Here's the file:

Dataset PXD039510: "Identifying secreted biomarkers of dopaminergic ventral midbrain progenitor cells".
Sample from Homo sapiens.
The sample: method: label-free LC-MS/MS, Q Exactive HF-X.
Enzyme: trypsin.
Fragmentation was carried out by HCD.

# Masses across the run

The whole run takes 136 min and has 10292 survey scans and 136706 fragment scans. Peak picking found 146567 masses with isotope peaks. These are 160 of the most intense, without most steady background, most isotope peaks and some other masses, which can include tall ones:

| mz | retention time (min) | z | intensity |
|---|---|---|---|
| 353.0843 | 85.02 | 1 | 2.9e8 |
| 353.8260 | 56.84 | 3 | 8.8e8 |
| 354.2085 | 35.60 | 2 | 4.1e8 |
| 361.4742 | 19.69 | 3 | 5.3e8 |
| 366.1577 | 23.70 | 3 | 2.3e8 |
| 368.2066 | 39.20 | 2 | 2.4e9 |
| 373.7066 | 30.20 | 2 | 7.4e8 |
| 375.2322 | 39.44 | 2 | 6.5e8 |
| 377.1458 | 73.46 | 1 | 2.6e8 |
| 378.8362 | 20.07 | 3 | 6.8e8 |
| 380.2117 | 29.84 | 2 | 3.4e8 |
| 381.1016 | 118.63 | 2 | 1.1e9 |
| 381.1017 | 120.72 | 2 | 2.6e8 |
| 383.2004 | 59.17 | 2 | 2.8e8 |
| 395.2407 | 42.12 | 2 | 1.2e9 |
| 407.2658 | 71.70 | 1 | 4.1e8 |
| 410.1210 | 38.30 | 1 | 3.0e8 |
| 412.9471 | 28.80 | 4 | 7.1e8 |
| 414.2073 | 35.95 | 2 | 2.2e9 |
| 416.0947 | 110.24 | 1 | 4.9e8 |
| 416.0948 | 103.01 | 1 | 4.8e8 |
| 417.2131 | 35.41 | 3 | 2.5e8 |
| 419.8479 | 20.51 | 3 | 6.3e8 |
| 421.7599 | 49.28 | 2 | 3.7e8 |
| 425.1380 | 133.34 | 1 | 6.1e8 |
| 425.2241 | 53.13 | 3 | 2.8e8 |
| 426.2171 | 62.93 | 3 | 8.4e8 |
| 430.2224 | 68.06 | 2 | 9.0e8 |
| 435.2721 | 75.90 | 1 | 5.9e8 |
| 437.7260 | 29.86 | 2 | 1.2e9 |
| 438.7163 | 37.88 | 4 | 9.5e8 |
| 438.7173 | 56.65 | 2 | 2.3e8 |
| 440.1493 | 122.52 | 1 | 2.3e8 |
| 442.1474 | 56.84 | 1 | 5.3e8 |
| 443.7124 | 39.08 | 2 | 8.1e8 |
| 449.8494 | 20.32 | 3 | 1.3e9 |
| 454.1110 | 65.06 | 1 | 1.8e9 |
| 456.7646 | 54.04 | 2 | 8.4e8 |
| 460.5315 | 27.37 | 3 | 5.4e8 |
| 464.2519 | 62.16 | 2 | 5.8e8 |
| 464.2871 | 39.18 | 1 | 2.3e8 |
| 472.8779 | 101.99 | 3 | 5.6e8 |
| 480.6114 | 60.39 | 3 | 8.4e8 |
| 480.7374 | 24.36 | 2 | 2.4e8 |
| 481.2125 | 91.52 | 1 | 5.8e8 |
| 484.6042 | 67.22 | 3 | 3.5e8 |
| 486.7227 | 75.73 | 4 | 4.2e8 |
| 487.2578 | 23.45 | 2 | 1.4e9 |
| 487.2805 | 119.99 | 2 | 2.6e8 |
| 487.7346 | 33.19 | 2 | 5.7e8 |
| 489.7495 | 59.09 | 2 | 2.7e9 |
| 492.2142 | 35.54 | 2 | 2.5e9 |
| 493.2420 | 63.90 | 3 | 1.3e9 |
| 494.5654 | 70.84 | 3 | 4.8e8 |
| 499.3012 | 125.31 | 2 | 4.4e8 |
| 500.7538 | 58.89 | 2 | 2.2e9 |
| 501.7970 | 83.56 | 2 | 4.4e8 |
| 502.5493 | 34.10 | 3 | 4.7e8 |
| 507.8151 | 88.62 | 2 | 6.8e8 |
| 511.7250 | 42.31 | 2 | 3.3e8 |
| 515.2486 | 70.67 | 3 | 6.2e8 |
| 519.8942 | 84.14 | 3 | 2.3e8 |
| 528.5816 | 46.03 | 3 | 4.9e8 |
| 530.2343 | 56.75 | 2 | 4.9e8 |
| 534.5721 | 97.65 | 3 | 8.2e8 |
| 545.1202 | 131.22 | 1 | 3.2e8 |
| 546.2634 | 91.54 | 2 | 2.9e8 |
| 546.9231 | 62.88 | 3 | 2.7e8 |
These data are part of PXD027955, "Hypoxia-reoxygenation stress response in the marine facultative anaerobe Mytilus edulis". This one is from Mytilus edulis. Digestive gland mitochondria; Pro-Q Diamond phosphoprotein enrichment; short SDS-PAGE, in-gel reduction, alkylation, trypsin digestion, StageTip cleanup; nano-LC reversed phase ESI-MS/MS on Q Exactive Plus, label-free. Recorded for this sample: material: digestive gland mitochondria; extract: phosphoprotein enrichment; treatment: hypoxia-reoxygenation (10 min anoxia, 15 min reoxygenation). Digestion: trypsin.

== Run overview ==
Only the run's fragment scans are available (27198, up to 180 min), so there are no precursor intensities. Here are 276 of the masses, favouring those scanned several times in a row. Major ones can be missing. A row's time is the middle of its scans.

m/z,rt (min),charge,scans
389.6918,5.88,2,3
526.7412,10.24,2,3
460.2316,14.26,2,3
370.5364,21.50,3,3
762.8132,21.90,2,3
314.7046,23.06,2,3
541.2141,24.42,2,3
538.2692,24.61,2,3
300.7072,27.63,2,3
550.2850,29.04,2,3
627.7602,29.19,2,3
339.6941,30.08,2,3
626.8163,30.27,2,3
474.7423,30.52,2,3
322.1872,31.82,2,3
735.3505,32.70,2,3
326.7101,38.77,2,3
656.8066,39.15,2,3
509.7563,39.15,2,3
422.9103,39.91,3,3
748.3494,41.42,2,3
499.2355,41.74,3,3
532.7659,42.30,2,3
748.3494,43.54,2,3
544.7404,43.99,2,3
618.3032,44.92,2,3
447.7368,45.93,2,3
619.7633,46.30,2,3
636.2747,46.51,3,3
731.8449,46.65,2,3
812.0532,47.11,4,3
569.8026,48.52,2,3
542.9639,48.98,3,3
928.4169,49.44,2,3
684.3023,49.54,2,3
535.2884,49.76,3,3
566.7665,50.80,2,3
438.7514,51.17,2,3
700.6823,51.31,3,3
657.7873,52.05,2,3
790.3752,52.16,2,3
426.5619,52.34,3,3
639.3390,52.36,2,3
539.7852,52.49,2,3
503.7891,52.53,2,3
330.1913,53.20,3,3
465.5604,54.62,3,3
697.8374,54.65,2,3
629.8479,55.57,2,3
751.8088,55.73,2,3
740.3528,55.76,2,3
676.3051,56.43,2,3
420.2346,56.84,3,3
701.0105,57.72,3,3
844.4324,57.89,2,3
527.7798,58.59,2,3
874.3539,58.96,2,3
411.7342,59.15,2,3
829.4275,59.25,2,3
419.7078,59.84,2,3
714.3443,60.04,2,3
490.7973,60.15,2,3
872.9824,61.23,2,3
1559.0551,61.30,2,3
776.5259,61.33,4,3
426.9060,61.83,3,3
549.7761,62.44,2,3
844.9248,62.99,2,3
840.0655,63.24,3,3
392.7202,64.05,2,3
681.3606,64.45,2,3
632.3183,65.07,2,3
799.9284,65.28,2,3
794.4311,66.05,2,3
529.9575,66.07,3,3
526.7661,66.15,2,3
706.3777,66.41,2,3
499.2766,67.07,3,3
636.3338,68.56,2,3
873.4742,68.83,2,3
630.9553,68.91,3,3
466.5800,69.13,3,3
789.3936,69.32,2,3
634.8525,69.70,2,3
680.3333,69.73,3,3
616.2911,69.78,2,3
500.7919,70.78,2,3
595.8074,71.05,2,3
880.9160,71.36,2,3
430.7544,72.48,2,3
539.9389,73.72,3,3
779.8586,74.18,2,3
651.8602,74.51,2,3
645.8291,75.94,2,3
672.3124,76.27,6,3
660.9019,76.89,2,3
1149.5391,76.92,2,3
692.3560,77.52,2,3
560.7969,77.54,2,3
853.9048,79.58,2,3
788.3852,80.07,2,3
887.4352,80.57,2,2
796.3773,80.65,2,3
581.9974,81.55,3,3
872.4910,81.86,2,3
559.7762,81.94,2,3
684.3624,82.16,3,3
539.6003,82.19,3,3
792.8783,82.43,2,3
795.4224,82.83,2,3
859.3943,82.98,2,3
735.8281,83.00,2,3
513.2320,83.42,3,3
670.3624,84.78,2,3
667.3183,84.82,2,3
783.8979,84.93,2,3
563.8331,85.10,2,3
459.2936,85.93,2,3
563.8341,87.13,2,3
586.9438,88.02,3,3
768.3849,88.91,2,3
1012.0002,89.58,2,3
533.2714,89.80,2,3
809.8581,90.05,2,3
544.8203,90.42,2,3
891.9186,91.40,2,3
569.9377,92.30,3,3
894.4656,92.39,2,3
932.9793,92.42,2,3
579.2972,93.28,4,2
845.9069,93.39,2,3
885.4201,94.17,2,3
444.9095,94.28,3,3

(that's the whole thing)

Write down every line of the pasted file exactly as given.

Dataset PXD039510: "Identifying secreted biomarkers of dopaminergic ventral midbrain progenitor cells".
Sample from Homo sapiens.
The sample: method: label-free LC-MS/MS, Q Exactive HF-X.
Enzyme: trypsin.
Fragmentation was carried out by HCD.

# Masses across the run

The whole run takes 136 min and has 10292 survey scans and 136706 fragment scans. Peak picking found 146567 masses with isotope peaks. These are 160 of the most intense, without most steady background, most isotope peaks and some other masses, which can include tall ones:

| mz | retention time (min) | z | intensity |
|---|---|---|---|
| 353.0843 | 85.02 | 1 | 2.9e8 |
| 353.8260 | 56.84 | 3 | 8.8e8 |
| 354.2085 | 35.60 | 2 | 4.1e8 |
| 361.4742 | 19.69 | 3 | 5.3e8 |
| 366.1577 | 23.70 | 3 | 2.3e8 |
| 368.2066 | 39.20 | 2 | 2.4e9 |
| 373.7066 | 30.20 | 2 | 7.4e8 |
| 375.2322 | 39.44 | 2 | 6.5e8 |
| 377.1458 | 73.46 | 1 | 2.6e8 |
| 378.8362 | 20.07 | 3 | 6.8e8 |
| 380.2117 | 29.84 | 2 | 3.4e8 |
| 381.1016 | 118.63 | 2 | 1.1e9 |
| 381.1017 | 120.72 | 2 | 2.6e8 |
| 383.2004 | 59.17 | 2 | 2.8e8 |
| 395.2407 | 42.12 | 2 | 1.2e9 |
| 407.2658 | 71.70 | 1 | 4.1e8 |
| 410.1210 | 38.30 | 1 | 3.0e8 |
| 412.9471 | 28.80 | 4 | 7.1e8 |
| 414.2073 | 35.95 | 2 | 2.2e9 |
| 416.0947 | 110.24 | 1 | 4.9e8 |
| 416.0948 | 103.01 | 1 | 4.8e8 |
| 417.2131 | 35.41 | 3 | 2.5e8 |
| 419.8479 | 20.51 | 3 | 6.3e8 |
| 421.7599 | 49.28 | 2 | 3.7e8 |
| 425.1380 | 133.34 | 1 | 6.1e8 |
| 425.2241 | 53.13 | 3 | 2.8e8 |
| 426.2171 | 62.93 | 3 | 8.4e8 |
| 430.2224 | 68.06 | 2 | 9.0e8 |
| 435.2721 | 75.90 | 1 | 5.9e8 |
| 437.7260 | 29.86 | 2 | 1.2e9 |
| 438.7163 | 37.88 | 4 | 9.5e8 |
| 438.7173 | 56.65 | 2 | 2.3e8 |
| 440.1493 | 122.52 | 1 | 2.3e8 |
| 442.1474 | 56.84 | 1 | 5.3e8 |
| 443.7124 | 39.08 | 2 | 8.1e8 |
| 449.8494 | 20.32 | 3 | 1.3e9 |
| 454.1110 | 65.06 | 1 | 1.8e9 |
| 456.7646 | 54.04 | 2 | 8.4e8 |
| 460.5315 | 27.37 | 3 | 5.4e8 |
| 464.2519 | 62.16 | 2 | 5.8e8 |
| 464.2871 | 39.18 | 1 | 2.3e8 |
| 472.8779 | 101.99 | 3 | 5.6e8 |
| 480.6114 | 60.39 | 3 | 8.4e8 |
| 480.7374 | 24.36 | 2 | 2.4e8 |
| 481.2125 | 91.52 | 1 | 5.8e8 |
| 484.6042 | 67.22 | 3 | 3.5e8 |
| 486.7227 | 75.73 | 4 | 4.2e8 |
| 487.2578 | 23.45 | 2 | 1.4e9 |
| 487.2805 | 119.99 | 2 | 2.6e8 |
| 487.7346 | 33.19 | 2 | 5.7e8 |
| 489.7495 | 59.09 | 2 | 2.7e9 |
| 492.2142 | 35.54 | 2 | 2.5e9 |
| 493.2420 | 63.90 | 3 | 1.3e9 |
| 494.5654 | 70.84 | 3 | 4.8e8 |
| 499.3012 | 125.31 | 2 | 4.4e8 |
| 500.7538 | 58.89 | 2 | 2.2e9 |
| 501.7970 | 83.56 | 2 | 4.4e8 |
| 502.5493 | 34.10 | 3 | 4.7e8 |
| 507.8151 | 88.62 | 2 | 6.8e8 |
| 511.7250 | 42.31 | 2 | 3.3e8 |
| 515.2486 | 70.67 | 3 | 6.2e8 |
| 519.8942 | 84.14 | 3 | 2.3e8 |
| 528.5816 | 46.03 | 3 | 4.9e8 |
| 530.2343 | 56.75 | 2 | 4.9e8 |
| 534.5721 | 97.65 | 3 | 8.2e8 |
| 545.1202 | 131.22 | 1 | 3.2e8 |
| 546.2634 | 91.54 | 2 | 2.9e8 |
| 546.9231 | 62.88 | 3 | 2.7e8 |
These data are part of PXD027955, "Hypoxia-reoxygenation stress response in the marine facultative anaerobe Mytilus edulis". This one is from Mytilus edulis. Digestive gland mitochondria; Pro-Q Diamond phosphoprotein enrichment; short SDS-PAGE, in-gel reduction, alkylation, trypsin digestion, StageTip cleanup; nano-LC reversed phase ESI-MS/MS on Q Exactive Plus, label-free. Recorded for this sample: material: digestive gland mitochondria; extract: phosphoprotein enrichment; treatment: hypoxia-reoxygenation (10 min anoxia, 15 min reoxygenation). Digestion: trypsin.

== Run overview ==
Only the run's fragment scans are available (27198, up to 180 min), so there are no precursor intensities. Here are 276 of the masses, favouring those scanned several times in a row. Major ones can be missing. A row's time is the middle of its scans.

m/z,rt (min),charge,scans
389.6918,5.88,2,3
526.7412,10.24,2,3
460.2316,14.26,2,3
370.5364,21.50,3,3
762.8132,21.90,2,3
314.7046,23.06,2,3
541.2141,24.42,2,3
538.2692,24.61,2,3
300.7072,27.63,2,3
550.2850,29.04,2,3
627.7602,29.19,2,3
339.6941,30.08,2,3
626.8163,30.27,2,3
474.7423,30.52,2,3
322.1872,31.82,2,3
735.3505,32.70,2,3
326.7101,38.77,2,3
656.8066,39.15,2,3
509.7563,39.15,2,3
422.9103,39.91,3,3
748.3494,41.42,2,3
499.2355,41.74,3,3
532.7659,42.30,2,3
748.3494,43.54,2,3
544.7404,43.99,2,3
618.3032,44.92,2,3
447.7368,45.93,2,3
619.7633,46.30,2,3
636.2747,46.51,3,3
731.8449,46.65,2,3
812.0532,47.11,4,3
569.8026,48.52,2,3
542.9639,48.98,3,3
928.4169,49.44,2,3
684.3023,49.54,2,3
535.2884,49.76,3,3
566.7665,50.80,2,3
438.7514,51.17,2,3
700.6823,51.31,3,3
657.7873,52.05,2,3
790.3752,52.16,2,3
426.5619,52.34,3,3
639.3390,52.36,2,3
539.7852,52.49,2,3
503.7891,52.53,2,3
330.1913,53.20,3,3
465.5604,54.62,3,3
697.8374,54.65,2,3
629.8479,55.57,2,3
751.8088,55.73,2,3
740.3528,55.76,2,3
676.3051,56.43,2,3
420.2346,56.84,3,3
701.0105,57.72,3,3
844.4324,57.89,2,3
527.7798,58.59,2,3
874.3539,58.96,2,3
411.7342,59.15,2,3
829.4275,59.25,2,3
419.7078,59.84,2,3
714.3443,60.04,2,3
490.7973,60.15,2,3
872.9824,61.23,2,3
1559.0551,61.30,2,3
776.5259,61.33,4,3
426.9060,61.83,3,3
549.7761,62.44,2,3
844.9248,62.99,2,3
840.0655,63.24,3,3
392.7202,64.05,2,3
681.3606,64.45,2,3
632.3183,65.07,2,3
799.9284,65.28,2,3
794.4311,66.05,2,3
529.9575,66.07,3,3
526.7661,66.15,2,3
706.3777,66.41,2,3
499.2766,67.07,3,3
636.3338,68.56,2,3
873.4742,68.83,2,3
630.9553,68.91,3,3
466.5800,69.13,3,3
789.3936,69.32,2,3
634.8525,69.70,2,3
680.3333,69.73,3,3
616.2911,69.78,2,3
500.7919,70.78,2,3
595.8074,71.05,2,3
880.9160,71.36,2,3
430.7544,72.48,2,3
539.9389,73.72,3,3
779.8586,74.18,2,3
651.8602,74.51,2,3
645.8291,75.94,2,3
672.3124,76.27,6,3
660.9019,76.89,2,3
1149.5391,76.92,2,3
692.3560,77.52,2,3
560.7969,77.54,2,3
853.9048,79.58,2,3
788.3852,80.07,2,3
887.4352,80.57,2,2
796.3773,80.65,2,3
581.9974,81.55,3,3
872.4910,81.86,2,3
559.7762,81.94,2,3
684.3624,82.16,3,3
539.6003,82.19,3,3
792.8783,82.43,2,3
795.4224,82.83,2,3
859.3943,82.98,2,3
735.8281,83.00,2,3
513.2320,83.42,3,3
670.3624,84.78,2,3
667.3183,84.82,2,3
783.8979,84.93,2,3
563.8331,85.10,2,3
459.2936,85.93,2,3
563.8341,87.13,2,3
586.9438,88.02,3,3
768.3849,88.91,2,3
1012.0002,89.58,2,3
533.2714,89.80,2,3
809.8581,90.05,2,3
544.8203,90.42,2,3
891.9186,91.40,2,3
569.9377,92.30,3,3
894.4656,92.39,2,3
932.9793,92.42,2,3
579.2972,93.28,4,2
845.9069,93.39,2,3
885.4201,94.17,2,3
444.9095,94.28,3,3